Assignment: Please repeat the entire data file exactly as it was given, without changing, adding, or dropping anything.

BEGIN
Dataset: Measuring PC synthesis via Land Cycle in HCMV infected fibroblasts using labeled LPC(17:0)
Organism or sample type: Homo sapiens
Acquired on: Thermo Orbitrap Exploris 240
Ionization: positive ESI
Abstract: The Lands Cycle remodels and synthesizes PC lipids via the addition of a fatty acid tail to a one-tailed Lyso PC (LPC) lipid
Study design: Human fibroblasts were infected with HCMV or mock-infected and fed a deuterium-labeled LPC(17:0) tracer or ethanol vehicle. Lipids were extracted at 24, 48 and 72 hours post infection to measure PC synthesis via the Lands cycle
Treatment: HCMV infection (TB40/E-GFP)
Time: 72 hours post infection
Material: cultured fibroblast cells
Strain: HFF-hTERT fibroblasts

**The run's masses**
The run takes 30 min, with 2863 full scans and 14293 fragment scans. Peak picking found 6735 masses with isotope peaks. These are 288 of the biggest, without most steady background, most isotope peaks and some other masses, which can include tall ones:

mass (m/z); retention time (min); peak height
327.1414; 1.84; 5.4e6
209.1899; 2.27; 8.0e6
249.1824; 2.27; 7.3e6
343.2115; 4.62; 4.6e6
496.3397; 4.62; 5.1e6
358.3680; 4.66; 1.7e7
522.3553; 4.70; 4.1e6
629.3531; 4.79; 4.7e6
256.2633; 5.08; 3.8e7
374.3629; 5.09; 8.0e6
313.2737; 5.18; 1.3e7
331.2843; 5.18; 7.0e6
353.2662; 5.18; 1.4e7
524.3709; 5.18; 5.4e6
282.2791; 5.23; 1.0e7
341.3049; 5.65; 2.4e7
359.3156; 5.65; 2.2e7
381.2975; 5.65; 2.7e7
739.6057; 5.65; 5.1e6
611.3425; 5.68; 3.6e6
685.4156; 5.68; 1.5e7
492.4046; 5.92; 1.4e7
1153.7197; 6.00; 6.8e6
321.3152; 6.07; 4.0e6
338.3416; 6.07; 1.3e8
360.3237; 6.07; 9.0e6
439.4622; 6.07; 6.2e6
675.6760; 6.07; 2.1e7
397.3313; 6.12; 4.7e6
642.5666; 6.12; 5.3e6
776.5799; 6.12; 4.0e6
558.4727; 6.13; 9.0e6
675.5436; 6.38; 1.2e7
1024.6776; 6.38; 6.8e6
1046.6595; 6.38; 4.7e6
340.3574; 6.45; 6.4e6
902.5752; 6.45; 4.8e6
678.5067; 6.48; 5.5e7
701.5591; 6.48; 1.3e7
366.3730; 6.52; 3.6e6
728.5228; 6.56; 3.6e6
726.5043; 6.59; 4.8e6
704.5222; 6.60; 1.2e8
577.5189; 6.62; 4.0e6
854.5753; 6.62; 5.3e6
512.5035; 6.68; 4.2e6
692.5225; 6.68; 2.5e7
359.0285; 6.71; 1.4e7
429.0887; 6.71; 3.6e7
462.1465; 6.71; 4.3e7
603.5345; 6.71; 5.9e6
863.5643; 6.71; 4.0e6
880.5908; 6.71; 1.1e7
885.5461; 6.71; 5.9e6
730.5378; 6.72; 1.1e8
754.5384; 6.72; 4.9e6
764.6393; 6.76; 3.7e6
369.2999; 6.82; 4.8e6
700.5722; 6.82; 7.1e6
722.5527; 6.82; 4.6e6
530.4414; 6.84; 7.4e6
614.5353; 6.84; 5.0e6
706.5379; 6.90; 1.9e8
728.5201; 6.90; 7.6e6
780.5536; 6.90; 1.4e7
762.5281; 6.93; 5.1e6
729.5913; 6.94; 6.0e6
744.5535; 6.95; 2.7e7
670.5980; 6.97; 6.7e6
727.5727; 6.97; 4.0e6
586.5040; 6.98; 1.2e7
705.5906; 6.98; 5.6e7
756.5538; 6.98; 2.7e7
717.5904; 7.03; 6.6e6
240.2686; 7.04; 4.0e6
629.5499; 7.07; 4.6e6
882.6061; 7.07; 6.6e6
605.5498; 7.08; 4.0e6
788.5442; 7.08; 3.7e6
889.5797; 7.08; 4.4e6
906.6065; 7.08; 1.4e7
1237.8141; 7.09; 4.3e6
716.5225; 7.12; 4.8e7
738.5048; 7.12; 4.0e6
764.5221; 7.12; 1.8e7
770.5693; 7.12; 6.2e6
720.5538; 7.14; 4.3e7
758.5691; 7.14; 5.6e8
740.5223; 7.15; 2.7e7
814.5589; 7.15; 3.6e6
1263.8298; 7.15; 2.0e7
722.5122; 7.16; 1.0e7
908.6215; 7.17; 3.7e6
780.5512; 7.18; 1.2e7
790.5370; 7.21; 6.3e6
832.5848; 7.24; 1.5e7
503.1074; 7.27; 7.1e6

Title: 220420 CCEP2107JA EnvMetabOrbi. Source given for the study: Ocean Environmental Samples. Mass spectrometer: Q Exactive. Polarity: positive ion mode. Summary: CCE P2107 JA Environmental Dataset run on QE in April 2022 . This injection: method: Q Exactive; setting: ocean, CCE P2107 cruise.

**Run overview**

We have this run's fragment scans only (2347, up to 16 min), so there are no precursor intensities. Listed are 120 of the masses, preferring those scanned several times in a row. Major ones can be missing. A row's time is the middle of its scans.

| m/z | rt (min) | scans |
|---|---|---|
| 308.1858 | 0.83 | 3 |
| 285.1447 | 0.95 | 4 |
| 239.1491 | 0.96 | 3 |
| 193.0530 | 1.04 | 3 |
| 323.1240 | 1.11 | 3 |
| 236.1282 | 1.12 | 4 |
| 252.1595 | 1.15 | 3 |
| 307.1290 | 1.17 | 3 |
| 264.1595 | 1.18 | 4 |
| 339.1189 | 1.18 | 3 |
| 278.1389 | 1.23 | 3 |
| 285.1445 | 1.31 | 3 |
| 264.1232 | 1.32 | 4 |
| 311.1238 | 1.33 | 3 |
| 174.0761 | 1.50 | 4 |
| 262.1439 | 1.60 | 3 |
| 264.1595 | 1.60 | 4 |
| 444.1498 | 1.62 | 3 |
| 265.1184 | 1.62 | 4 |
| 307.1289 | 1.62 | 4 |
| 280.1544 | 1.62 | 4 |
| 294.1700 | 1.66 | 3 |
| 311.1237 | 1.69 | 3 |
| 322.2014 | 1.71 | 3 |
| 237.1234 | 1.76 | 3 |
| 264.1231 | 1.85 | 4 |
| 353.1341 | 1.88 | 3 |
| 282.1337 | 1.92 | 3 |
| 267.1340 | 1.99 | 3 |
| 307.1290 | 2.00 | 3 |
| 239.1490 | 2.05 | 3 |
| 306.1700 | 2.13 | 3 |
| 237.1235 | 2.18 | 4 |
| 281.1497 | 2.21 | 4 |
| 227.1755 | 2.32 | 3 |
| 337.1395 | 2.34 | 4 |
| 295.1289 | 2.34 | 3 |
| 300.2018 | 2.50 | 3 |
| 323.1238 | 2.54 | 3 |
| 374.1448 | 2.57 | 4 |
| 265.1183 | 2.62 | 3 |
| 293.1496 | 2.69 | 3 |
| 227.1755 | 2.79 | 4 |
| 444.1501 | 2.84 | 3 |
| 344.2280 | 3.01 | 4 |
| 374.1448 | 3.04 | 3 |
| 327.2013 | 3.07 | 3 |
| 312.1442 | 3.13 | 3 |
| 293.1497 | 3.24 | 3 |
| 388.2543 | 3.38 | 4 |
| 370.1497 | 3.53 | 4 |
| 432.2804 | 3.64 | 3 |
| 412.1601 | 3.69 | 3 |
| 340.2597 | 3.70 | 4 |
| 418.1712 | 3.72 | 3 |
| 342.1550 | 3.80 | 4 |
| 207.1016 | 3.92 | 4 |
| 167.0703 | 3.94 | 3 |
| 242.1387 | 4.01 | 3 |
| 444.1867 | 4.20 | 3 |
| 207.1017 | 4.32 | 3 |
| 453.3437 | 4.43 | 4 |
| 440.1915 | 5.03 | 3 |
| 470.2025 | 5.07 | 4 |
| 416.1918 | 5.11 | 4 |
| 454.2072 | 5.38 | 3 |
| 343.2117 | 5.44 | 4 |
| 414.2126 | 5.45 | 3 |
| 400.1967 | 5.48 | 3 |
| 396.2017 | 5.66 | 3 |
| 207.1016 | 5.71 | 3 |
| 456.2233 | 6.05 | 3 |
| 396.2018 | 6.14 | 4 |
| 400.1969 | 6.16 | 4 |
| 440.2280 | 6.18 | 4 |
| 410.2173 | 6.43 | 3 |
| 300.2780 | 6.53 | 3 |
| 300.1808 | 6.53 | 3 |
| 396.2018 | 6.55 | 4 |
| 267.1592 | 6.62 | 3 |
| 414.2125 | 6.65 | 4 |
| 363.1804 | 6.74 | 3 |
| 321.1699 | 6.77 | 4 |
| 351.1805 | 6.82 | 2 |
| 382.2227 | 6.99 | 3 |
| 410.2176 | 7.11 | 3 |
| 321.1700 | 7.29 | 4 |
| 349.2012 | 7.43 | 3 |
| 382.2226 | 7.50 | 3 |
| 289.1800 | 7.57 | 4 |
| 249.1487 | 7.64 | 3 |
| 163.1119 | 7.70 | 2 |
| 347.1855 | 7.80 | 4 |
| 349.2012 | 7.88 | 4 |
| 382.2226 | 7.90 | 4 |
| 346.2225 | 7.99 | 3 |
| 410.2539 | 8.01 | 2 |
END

Dataset: Measuring PC synthesis via Land Cycle in HCMV infected fibroblasts using labeled LPC(17:0)
Organism or sample type: Homo sapiens
Acquired on: Thermo Orbitrap Exploris 240
Ionization: positive ESI
Abstract: The Lands Cycle remodels and synthesizes PC lipids via the addition of a fatty acid tail to a one-tailed Lyso PC (LPC) lipid
Study design: Human fibroblasts were infected with HCMV or mock-infected and fed a deuterium-labeled LPC(17:0) tracer or ethanol vehicle. Lipids were extracted at 24, 48 and 72 hours post infection to measure PC synthesis via the Lands cycle
Treatment: HCMV infection (TB40/E-GFP)
Time: 72 hours post infection
Material: cultured fibroblast cells
Strain: HFF-hTERT fibroblasts

**The run's masses**
The run takes 30 min, with 2863 full scans and 14293 fragment scans. Peak picking found 6735 masses with isotope peaks. These are 288 of the biggest, without most steady background, most isotope peaks and some other masses, which can include tall ones:

mass (m/z); retention time (min); peak height
327.1414; 1.84; 5.4e6
209.1899; 2.27; 8.0e6
249.1824; 2.27; 7.3e6
343.2115; 4.62; 4.6e6
496.3397; 4.62; 5.1e6
358.3680; 4.66; 1.7e7
522.3553; 4.70; 4.1e6
629.3531; 4.79; 4.7e6
256.2633; 5.08; 3.8e7
374.3629; 5.09; 8.0e6
313.2737; 5.18; 1.3e7
331.2843; 5.18; 7.0e6
353.2662; 5.18; 1.4e7
524.3709; 5.18; 5.4e6
282.2791; 5.23; 1.0e7
341.3049; 5.65; 2.4e7
359.3156; 5.65; 2.2e7
381.2975; 5.65; 2.7e7
739.6057; 5.65; 5.1e6
611.3425; 5.68; 3.6e6
685.4156; 5.68; 1.5e7
492.4046; 5.92; 1.4e7
1153.7197; 6.00; 6.8e6
321.3152; 6.07; 4.0e6
338.3416; 6.07; 1.3e8
360.3237; 6.07; 9.0e6
439.4622; 6.07; 6.2e6
675.6760; 6.07; 2.1e7
397.3313; 6.12; 4.7e6
642.5666; 6.12; 5.3e6
776.5799; 6.12; 4.0e6
558.4727; 6.13; 9.0e6
675.5436; 6.38; 1.2e7
1024.6776; 6.38; 6.8e6
1046.6595; 6.38; 4.7e6
340.3574; 6.45; 6.4e6
902.5752; 6.45; 4.8e6
678.5067; 6.48; 5.5e7
701.5591; 6.48; 1.3e7
366.3730; 6.52; 3.6e6
728.5228; 6.56; 3.6e6
726.5043; 6.59; 4.8e6
704.5222; 6.60; 1.2e8
577.5189; 6.62; 4.0e6
854.5753; 6.62; 5.3e6
512.5035; 6.68; 4.2e6
692.5225; 6.68; 2.5e7
359.0285; 6.71; 1.4e7
429.0887; 6.71; 3.6e7
462.1465; 6.71; 4.3e7
603.5345; 6.71; 5.9e6
863.5643; 6.71; 4.0e6
880.5908; 6.71; 1.1e7
885.5461; 6.71; 5.9e6
730.5378; 6.72; 1.1e8
754.5384; 6.72; 4.9e6
764.6393; 6.76; 3.7e6
369.2999; 6.82; 4.8e6
700.5722; 6.82; 7.1e6
722.5527; 6.82; 4.6e6
530.4414; 6.84; 7.4e6
614.5353; 6.84; 5.0e6
706.5379; 6.90; 1.9e8
728.5201; 6.90; 7.6e6
780.5536; 6.90; 1.4e7
762.5281; 6.93; 5.1e6
729.5913; 6.94; 6.0e6
744.5535; 6.95; 2.7e7
670.5980; 6.97; 6.7e6
727.5727; 6.97; 4.0e6
586.5040; 6.98; 1.2e7
705.5906; 6.98; 5.6e7
756.5538; 6.98; 2.7e7
717.5904; 7.03; 6.6e6
240.2686; 7.04; 4.0e6
629.5499; 7.07; 4.6e6
882.6061; 7.07; 6.6e6
605.5498; 7.08; 4.0e6
788.5442; 7.08; 3.7e6
889.5797; 7.08; 4.4e6
906.6065; 7.08; 1.4e7
1237.8141; 7.09; 4.3e6
716.5225; 7.12; 4.8e7
738.5048; 7.12; 4.0e6
764.5221; 7.12; 1.8e7
770.5693; 7.12; 6.2e6
720.5538; 7.14; 4.3e7
758.5691; 7.14; 5.6e8
740.5223; 7.15; 2.7e7
814.5589; 7.15; 3.6e6
1263.8298; 7.15; 2.0e7
722.5122; 7.16; 1.0e7
908.6215; 7.17; 3.7e6
780.5512; 7.18; 1.2e7
790.5370; 7.21; 6.3e6
832.5848; 7.24; 1.5e7
503.1074; 7.27; 7.1e6

Title: 220420 CCEP2107JA EnvMetabOrbi. Source given for the study: Ocean Environmental Samples. Mass spectrometer: Q Exactive. Polarity: positive ion mode. Summary: CCE P2107 JA Environmental Dataset run on QE in April 2022 . This injection: method: Q Exactive; setting: ocean, CCE P2107 cruise.

**Run overview**

We have this run's fragment scans only (2347, up to 16 min), so there are no precursor intensities. Listed are 120 of the masses, preferring those scanned several times in a row. Major ones can be missing. A row's time is the middle of its scans.

| m/z | rt (min) | scans |
|---|---|---|
| 308.1858 | 0.83 | 3 |
| 285.1447 | 0.95 | 4 |
| 239.1491 | 0.96 | 3 |
| 193.0530 | 1.04 | 3 |
| 323.1240 | 1.11 | 3 |
| 236.1282 | 1.12 | 4 |
| 252.1595 | 1.15 | 3 |
| 307.1290 | 1.17 | 3 |
| 264.1595 | 1.18 | 4 |
| 339.1189 | 1.18 | 3 |
| 278.1389 | 1.23 | 3 |
| 285.1445 | 1.31 | 3 |
| 264.1232 | 1.32 | 4 |
| 311.1238 | 1.33 | 3 |
| 174.0761 | 1.50 | 4 |
| 262.1439 | 1.60 | 3 |
| 264.1595 | 1.60 | 4 |
| 444.1498 | 1.62 | 3 |
| 265.1184 | 1.62 | 4 |
| 307.1289 | 1.62 | 4 |
| 280.1544 | 1.62 | 4 |
| 294.1700 | 1.66 | 3 |
| 311.1237 | 1.69 | 3 |
| 322.2014 | 1.71 | 3 |
| 237.1234 | 1.76 | 3 |
| 264.1231 | 1.85 | 4 |
| 353.1341 | 1.88 | 3 |
| 282.1337 | 1.92 | 3 |
| 267.1340 | 1.99 | 3 |
| 307.1290 | 2.00 | 3 |
| 239.1490 | 2.05 | 3 |
| 306.1700 | 2.13 | 3 |
| 237.1235 | 2.18 | 4 |
| 281.1497 | 2.21 | 4 |
| 227.1755 | 2.32 | 3 |
| 337.1395 | 2.34 | 4 |
| 295.1289 | 2.34 | 3 |
| 300.2018 | 2.50 | 3 |
| 323.1238 | 2.54 | 3 |
| 374.1448 | 2.57 | 4 |
| 265.1183 | 2.62 | 3 |
| 293.1496 | 2.69 | 3 |
| 227.1755 | 2.79 | 4 |
| 444.1501 | 2.84 | 3 |
| 344.2280 | 3.01 | 4 |
| 374.1448 | 3.04 | 3 |
| 327.2013 | 3.07 | 3 |
| 312.1442 | 3.13 | 3 |
| 293.1497 | 3.24 | 3 |
| 388.2543 | 3.38 | 4 |
| 370.1497 | 3.53 | 4 |
| 432.2804 | 3.64 | 3 |
| 412.1601 | 3.69 | 3 |
| 340.2597 | 3.70 | 4 |
| 418.1712 | 3.72 | 3 |
| 342.1550 | 3.80 | 4 |
| 207.1016 | 3.92 | 4 |
| 167.0703 | 3.94 | 3 |
| 242.1387 | 4.01 | 3 |
| 444.1867 | 4.20 | 3 |
| 207.1017 | 4.32 | 3 |
| 453.3437 | 4.43 | 4 |
| 440.1915 | 5.03 | 3 |
| 470.2025 | 5.07 | 4 |
| 416.1918 | 5.11 | 4 |
| 454.2072 | 5.38 | 3 |
| 343.2117 | 5.44 | 4 |
| 414.2126 | 5.45 | 3 |
| 400.1967 | 5.48 | 3 |
| 396.2017 | 5.66 | 3 |
| 207.1016 | 5.71 | 3 |
| 456.2233 | 6.05 | 3 |
| 396.2018 | 6.14 | 4 |
| 400.1969 | 6.16 | 4 |
| 440.2280 | 6.18 | 4 |
| 410.2173 | 6.43 | 3 |
| 300.2780 | 6.53 | 3 |
| 300.1808 | 6.53 | 3 |
| 396.2018 | 6.55 | 4 |
| 267.1592 | 6.62 | 3 |
| 414.2125 | 6.65 | 4 |
| 363.1804 | 6.74 | 3 |
| 321.1699 | 6.77 | 4 |
| 351.1805 | 6.82 | 2 |
| 382.2227 | 6.99 | 3 |
| 410.2176 | 7.11 | 3 |
| 321.1700 | 7.29 | 4 |
| 349.2012 | 7.43 | 3 |
| 382.2226 | 7.50 | 3 |
| 289.1800 | 7.57 | 4 |
| 249.1487 | 7.64 | 3 |
| 163.1119 | 7.70 | 2 |
| 347.1855 | 7.80 | 4 |
| 349.2012 | 7.88 | 4 |
| 382.2226 | 7.90 | 4 |
| 346.2225 | 7.99 | 3 |
| 410.2539 | 8.01 | 2 |